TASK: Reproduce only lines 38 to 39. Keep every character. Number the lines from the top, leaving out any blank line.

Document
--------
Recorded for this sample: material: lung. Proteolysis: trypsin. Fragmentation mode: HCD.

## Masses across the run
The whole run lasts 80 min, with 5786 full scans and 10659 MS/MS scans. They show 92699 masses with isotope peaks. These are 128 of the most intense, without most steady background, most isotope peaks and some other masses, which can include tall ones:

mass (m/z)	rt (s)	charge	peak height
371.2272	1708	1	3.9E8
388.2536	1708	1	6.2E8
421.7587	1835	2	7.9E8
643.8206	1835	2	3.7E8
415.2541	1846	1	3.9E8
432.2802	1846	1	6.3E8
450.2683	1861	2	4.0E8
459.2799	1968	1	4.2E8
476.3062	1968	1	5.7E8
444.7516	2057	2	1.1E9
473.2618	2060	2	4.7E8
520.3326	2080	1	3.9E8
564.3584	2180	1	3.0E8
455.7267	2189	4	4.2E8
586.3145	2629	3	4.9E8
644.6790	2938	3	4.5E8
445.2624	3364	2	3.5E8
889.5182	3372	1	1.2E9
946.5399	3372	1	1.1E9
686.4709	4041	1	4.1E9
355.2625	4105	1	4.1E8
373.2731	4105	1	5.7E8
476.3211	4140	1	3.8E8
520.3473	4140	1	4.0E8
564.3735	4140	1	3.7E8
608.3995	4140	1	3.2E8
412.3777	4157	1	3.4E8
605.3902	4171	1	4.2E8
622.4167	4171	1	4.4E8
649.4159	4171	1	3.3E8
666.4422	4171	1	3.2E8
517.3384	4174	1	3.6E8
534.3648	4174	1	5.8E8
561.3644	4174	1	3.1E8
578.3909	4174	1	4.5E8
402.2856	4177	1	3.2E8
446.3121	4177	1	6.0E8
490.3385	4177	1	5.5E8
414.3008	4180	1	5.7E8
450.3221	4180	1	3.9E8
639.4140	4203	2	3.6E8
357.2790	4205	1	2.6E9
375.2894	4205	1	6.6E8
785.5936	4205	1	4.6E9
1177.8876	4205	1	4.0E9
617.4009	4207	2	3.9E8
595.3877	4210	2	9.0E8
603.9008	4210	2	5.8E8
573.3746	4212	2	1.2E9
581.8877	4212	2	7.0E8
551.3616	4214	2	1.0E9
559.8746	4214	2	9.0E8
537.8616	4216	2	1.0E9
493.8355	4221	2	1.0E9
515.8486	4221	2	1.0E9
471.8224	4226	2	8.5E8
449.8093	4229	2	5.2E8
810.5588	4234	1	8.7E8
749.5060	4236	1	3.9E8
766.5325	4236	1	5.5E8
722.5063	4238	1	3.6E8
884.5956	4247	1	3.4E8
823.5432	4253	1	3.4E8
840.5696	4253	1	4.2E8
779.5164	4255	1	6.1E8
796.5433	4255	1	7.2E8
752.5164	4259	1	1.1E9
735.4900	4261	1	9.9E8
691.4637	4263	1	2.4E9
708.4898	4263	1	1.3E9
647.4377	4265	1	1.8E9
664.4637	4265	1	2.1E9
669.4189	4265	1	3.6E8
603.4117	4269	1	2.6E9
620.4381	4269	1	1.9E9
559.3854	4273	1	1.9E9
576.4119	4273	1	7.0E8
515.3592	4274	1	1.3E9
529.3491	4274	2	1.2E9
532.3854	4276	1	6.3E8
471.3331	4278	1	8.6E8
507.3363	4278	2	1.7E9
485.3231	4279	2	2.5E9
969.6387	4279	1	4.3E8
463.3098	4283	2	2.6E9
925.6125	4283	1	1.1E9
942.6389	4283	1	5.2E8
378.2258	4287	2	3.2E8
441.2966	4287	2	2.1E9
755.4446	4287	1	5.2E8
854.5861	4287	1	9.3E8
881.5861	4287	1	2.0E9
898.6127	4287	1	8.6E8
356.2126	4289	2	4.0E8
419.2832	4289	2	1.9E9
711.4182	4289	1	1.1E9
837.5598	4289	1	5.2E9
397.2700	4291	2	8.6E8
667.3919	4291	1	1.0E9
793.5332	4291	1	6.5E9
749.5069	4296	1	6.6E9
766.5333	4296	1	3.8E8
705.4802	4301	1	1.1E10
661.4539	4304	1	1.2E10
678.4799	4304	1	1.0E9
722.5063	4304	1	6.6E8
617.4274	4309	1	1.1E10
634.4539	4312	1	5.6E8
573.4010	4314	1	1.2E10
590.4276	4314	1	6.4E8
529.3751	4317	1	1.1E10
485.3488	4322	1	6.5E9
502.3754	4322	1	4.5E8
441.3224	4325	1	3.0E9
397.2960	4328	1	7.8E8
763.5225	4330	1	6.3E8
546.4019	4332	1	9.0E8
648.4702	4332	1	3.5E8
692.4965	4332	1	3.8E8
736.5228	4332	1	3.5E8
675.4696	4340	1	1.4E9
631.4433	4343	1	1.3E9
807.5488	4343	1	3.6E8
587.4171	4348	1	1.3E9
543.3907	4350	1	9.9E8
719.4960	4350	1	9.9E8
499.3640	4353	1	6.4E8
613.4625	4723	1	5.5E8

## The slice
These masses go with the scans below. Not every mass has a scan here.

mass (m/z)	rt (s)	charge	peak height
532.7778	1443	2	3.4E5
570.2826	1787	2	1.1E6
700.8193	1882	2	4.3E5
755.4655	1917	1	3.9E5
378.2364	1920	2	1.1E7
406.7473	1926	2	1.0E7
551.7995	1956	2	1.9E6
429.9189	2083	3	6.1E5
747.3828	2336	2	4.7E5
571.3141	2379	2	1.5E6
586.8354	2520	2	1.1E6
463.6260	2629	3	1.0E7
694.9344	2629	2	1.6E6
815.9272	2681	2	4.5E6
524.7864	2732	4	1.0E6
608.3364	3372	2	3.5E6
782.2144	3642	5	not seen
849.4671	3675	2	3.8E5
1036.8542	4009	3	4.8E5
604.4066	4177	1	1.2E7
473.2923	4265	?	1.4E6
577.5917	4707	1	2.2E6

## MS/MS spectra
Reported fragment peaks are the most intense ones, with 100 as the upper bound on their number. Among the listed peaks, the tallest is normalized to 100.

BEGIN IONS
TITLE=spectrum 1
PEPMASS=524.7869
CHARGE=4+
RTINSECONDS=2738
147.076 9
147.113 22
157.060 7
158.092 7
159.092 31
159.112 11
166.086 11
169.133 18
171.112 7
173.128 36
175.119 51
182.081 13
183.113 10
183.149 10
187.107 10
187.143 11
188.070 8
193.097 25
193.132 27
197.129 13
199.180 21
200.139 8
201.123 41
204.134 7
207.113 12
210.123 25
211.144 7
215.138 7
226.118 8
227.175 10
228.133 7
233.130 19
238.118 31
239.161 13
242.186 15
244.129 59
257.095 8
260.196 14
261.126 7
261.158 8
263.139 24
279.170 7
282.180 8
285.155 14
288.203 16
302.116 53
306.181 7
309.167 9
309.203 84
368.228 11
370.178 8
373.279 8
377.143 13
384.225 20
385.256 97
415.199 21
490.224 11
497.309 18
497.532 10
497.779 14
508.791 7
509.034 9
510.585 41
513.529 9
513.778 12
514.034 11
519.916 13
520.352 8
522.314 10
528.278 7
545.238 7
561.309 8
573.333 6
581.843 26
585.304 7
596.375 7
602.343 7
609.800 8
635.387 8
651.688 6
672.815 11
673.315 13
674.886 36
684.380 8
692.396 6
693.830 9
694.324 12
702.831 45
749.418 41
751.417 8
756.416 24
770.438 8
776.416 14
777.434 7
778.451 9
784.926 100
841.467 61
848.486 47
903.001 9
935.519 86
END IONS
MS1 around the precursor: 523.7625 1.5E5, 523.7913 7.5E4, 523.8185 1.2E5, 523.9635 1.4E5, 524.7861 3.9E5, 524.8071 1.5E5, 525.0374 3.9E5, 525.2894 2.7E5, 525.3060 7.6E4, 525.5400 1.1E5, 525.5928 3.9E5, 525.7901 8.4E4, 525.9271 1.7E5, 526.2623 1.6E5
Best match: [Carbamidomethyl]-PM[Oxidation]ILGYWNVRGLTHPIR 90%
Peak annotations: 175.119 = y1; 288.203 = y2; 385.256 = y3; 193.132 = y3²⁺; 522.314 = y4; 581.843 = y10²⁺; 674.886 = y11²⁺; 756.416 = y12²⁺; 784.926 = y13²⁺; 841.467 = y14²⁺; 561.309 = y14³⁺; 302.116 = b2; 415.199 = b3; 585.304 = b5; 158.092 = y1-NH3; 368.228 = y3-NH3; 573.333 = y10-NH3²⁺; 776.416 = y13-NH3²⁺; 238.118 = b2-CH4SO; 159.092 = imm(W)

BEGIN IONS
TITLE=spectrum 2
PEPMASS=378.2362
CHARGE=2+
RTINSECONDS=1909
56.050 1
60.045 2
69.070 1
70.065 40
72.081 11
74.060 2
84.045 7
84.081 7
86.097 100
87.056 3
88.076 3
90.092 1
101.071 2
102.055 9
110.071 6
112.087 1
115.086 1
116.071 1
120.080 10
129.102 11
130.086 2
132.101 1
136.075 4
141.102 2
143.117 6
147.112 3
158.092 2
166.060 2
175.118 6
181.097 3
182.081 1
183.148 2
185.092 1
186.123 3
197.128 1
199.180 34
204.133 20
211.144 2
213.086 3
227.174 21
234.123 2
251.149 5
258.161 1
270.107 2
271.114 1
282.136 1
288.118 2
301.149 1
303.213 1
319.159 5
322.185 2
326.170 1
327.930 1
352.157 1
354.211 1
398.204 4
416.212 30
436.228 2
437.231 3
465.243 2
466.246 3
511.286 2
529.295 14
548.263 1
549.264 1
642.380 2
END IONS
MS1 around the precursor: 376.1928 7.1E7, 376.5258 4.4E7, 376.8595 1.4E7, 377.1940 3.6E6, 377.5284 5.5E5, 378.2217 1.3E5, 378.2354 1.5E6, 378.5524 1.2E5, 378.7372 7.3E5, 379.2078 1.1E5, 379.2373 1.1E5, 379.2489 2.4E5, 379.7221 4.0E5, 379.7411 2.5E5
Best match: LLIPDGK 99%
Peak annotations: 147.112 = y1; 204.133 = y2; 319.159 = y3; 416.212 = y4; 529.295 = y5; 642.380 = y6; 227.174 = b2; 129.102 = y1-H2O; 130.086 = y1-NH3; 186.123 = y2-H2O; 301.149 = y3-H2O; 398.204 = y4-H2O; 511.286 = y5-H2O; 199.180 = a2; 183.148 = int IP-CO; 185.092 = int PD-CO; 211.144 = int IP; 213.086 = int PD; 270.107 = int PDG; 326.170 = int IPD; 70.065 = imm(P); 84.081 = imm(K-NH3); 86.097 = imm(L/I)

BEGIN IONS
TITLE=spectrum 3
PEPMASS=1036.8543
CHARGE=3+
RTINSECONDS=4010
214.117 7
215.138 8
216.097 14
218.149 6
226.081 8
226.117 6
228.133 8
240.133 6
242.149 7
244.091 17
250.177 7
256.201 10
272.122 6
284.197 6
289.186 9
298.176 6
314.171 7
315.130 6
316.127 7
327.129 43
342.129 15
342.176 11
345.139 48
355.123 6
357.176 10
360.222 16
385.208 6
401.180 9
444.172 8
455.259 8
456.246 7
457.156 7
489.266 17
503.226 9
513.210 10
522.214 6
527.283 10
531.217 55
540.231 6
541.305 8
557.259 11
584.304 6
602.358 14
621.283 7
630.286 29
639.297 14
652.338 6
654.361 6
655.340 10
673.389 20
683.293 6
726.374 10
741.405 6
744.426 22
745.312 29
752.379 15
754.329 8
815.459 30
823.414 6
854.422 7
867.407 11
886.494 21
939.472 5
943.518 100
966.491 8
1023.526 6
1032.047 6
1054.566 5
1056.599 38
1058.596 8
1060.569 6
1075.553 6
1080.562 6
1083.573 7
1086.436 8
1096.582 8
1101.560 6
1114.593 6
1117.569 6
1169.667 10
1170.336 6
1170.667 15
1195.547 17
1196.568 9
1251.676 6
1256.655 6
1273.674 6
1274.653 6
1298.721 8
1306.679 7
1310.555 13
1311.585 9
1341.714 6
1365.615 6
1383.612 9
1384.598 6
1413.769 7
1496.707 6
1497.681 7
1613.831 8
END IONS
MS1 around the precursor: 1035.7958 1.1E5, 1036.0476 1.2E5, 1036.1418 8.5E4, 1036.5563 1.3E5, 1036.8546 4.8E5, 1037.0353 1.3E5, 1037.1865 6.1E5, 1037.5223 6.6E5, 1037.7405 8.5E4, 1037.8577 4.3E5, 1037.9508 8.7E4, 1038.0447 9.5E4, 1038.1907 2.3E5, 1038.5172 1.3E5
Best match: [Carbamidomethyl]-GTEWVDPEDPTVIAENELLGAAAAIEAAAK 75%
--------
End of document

561.3644	4174	1	3.1E8
578.3909	4174	1	4.5E8